04 January 2012

40. Getting started with GNUCash

I've both recently relocated and started my own research group, so keeping track of money has become important -- it's difficult to get an overview of your economy in the beginning in a new country, and you better keep track of your research grants because the University WIL screw it up.

As someone with nil background in finance getting to grips with GnuCash has taken some time.

I've got two databases -- one for my personal finances, and one for my grants. I'll only show how to set up a database for personal finances here.

For most of the steps there isn't much to say...
Choose the simplest type of account -- Checkbook.

You now have four main types of accounts: Assets, Equity, Expenses and Income. The assets accounts has a sub-account called  Checking Account.

Double-click on the Checking account, put the current amount of money in your account under Deposit, and select Equity:Opening Balance under Transfer.

You now have money to spend.

Time to customise the set-up. Create an new account -- select placeholder, income and New Top Level Account. We're calling it John Doe.

(You'll find that only top level accounts can be all types of accounts. Some accounts can only be income/expenses, while other types (e.g. Bank) can't be either of those.)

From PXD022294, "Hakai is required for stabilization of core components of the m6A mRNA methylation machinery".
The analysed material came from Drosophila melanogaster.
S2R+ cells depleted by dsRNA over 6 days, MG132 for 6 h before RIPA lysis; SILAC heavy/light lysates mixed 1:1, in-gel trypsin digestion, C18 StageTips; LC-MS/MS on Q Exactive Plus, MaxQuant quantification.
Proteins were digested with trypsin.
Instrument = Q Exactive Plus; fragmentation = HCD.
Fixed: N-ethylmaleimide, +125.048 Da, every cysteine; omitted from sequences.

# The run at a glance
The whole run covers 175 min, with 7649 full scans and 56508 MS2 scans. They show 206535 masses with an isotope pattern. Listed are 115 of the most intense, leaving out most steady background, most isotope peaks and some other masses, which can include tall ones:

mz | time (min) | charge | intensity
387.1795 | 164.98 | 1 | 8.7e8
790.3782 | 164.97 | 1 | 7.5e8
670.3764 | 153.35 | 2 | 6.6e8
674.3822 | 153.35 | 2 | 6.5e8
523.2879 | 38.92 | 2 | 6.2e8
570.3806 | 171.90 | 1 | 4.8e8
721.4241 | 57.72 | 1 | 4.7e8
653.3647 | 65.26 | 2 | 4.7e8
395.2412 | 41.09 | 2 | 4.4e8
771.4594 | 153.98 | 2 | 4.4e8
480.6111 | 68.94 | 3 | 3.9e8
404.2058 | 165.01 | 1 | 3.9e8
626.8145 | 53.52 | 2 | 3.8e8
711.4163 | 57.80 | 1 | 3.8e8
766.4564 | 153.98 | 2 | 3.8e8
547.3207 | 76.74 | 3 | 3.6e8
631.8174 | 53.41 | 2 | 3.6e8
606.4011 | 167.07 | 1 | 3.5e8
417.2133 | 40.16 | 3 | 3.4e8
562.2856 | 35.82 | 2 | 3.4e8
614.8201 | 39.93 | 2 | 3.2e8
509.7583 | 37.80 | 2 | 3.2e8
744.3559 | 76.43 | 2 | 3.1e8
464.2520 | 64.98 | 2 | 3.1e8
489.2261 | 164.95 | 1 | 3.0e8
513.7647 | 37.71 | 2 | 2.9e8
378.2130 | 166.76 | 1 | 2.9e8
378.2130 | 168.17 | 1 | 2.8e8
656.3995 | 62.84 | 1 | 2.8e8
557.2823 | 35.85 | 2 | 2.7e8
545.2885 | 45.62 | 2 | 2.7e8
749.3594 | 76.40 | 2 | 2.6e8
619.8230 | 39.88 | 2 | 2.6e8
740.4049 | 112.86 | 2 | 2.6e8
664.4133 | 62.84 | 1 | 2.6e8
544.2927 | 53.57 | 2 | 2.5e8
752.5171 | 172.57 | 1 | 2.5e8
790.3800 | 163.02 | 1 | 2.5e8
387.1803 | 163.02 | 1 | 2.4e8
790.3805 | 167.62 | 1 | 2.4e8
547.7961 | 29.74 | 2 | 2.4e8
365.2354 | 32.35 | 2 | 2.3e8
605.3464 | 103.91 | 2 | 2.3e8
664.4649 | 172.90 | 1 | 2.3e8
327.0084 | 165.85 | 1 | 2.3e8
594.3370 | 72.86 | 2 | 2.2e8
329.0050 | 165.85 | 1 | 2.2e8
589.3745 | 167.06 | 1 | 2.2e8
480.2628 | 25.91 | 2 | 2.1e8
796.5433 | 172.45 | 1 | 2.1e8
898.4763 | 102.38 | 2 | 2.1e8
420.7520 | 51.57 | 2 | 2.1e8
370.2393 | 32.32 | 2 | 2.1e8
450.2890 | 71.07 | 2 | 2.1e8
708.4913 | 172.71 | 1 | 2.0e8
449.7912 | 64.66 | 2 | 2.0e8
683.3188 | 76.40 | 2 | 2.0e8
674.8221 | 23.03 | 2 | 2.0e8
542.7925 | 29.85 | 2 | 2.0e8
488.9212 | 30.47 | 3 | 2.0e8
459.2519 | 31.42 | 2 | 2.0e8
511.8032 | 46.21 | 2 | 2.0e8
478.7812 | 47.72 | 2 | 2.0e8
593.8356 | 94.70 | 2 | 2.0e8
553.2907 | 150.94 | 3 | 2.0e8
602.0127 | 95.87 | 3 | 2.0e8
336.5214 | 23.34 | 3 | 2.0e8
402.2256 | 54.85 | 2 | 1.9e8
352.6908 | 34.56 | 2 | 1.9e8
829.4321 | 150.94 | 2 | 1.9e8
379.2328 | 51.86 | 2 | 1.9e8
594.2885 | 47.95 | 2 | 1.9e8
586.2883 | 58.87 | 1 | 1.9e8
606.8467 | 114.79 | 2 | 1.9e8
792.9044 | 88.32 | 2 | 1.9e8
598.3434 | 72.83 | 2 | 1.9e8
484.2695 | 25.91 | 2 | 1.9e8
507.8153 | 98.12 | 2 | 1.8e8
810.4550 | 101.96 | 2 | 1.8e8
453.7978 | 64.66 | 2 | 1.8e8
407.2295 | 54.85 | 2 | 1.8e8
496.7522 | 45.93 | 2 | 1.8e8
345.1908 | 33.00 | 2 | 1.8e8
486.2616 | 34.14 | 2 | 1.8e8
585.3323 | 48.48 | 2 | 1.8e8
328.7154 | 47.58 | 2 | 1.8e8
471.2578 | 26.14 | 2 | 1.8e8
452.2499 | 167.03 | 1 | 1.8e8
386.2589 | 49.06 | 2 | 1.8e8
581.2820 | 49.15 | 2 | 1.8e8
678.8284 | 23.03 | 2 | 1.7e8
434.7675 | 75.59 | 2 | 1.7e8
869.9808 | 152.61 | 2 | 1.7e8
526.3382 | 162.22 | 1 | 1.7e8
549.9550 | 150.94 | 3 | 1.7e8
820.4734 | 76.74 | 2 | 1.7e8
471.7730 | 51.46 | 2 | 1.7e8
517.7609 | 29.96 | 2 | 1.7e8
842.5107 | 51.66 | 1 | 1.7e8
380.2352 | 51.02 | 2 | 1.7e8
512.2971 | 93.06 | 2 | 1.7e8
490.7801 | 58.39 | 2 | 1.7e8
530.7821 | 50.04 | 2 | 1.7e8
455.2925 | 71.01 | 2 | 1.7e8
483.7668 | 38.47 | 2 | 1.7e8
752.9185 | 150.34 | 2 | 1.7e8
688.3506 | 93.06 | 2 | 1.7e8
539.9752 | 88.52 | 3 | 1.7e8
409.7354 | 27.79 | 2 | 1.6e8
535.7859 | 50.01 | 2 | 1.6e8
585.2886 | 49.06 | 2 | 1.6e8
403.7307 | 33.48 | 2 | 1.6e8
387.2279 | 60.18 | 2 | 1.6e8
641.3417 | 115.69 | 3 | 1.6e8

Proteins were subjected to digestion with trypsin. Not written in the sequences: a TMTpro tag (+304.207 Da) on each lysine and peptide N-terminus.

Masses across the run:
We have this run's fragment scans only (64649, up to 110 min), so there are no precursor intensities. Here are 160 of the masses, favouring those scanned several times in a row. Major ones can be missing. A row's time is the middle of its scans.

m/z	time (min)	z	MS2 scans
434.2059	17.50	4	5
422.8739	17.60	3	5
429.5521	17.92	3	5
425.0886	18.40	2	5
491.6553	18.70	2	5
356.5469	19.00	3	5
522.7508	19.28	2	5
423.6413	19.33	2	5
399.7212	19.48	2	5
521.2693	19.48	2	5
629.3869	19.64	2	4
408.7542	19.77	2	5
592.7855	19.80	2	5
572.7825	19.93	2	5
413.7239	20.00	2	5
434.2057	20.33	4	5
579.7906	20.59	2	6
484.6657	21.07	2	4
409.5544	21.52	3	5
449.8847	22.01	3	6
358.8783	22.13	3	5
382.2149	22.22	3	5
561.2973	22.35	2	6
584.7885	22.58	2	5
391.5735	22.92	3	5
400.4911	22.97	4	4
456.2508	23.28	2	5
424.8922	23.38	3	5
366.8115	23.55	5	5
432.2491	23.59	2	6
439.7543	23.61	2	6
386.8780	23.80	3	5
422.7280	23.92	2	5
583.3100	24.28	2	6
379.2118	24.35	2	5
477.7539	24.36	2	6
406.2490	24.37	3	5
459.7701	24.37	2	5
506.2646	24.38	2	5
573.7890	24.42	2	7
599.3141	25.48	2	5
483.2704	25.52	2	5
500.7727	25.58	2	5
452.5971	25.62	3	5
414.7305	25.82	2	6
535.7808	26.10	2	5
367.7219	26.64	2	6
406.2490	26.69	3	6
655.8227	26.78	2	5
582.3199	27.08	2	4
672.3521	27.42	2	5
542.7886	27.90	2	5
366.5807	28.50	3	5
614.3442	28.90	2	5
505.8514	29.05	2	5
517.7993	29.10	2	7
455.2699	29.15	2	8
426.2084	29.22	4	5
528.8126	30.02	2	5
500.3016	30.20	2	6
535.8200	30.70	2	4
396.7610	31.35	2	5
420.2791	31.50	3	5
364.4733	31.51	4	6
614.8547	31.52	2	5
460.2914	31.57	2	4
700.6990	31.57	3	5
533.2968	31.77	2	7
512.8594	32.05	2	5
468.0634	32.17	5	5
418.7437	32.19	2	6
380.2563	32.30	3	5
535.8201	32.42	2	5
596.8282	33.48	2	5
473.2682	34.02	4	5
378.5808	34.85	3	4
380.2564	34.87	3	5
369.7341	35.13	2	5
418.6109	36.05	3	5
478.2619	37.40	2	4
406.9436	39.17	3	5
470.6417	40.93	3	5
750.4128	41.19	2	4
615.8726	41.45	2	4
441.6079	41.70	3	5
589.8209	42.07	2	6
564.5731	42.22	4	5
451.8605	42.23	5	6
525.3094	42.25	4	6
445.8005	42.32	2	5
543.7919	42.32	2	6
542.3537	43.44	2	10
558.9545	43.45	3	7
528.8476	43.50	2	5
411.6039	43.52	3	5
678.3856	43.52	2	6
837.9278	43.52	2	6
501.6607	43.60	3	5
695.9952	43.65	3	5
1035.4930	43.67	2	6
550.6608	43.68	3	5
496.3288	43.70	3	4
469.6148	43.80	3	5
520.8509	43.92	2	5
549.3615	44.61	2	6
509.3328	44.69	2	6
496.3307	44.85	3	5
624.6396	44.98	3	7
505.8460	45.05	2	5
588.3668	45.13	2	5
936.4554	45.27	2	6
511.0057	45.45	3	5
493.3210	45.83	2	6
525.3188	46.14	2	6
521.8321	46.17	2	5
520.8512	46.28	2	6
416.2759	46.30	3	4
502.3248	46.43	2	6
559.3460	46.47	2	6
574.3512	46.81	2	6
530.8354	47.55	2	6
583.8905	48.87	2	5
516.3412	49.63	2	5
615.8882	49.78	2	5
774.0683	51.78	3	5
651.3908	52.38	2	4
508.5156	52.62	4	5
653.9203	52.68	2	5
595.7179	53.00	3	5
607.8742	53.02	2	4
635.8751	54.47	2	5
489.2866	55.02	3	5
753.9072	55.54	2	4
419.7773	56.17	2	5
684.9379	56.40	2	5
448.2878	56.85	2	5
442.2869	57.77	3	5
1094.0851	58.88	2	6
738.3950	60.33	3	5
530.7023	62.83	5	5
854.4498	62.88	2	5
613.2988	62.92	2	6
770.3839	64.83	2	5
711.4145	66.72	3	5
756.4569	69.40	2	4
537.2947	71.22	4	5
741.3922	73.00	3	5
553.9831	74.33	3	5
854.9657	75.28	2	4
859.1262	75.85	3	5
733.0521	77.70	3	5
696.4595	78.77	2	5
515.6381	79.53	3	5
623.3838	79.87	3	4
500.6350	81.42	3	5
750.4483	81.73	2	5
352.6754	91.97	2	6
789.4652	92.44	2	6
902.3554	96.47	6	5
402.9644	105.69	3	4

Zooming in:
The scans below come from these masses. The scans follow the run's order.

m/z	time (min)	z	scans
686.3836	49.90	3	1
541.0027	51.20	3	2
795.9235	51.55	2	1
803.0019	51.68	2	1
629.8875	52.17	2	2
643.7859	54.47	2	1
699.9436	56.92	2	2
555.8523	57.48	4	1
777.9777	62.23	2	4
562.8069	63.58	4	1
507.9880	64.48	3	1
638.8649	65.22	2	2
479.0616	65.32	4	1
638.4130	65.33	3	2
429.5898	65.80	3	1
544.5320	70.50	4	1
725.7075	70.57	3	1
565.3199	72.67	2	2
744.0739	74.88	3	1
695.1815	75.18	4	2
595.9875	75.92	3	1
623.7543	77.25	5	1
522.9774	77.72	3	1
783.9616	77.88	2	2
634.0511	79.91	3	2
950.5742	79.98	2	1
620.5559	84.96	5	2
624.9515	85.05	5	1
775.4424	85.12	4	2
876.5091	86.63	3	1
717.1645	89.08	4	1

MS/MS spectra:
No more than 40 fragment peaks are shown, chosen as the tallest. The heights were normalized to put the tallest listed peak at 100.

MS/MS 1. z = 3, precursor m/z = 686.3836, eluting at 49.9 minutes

Next, create a series of accounts and select either income or expenses depending on type:

 If you have cash in your wallet you can put that cash as the opening balance of a cash account under current assets -- put the current amount of money in your account under Deposit, and select Equity:Opening Balance under Transfer. Make main expenses and income accounts under your name. Add specific sub-accounts.

Note how it says Imbalance: 3,000 (the amount added to income/salary). Transfer that money (income/salary) to your checking account:

 Then you get:

 We can move money from the checking account to cash (i.e. ATM withdrawal), pay by cash etc.

Here's the double-entry aspect of GnuCash -- every transaction shows up twice:

Here's another overview of the accounts:

Anyway, at this point it's fairly easy to start exploring and setting up more complex accounts.

Essentially, GnuCash SEEMS to be powerful, but for some reason I can't bring myself to read the documentation. Maybe it's the way it's written, maybe it's the topic at hand (few scientists relish the dirty world of money...or so we like to think), or maybe it's just me. Regardless, it's a piece of software you SHOULD learn how to use if you need to keep track of spending -- as most scientists do.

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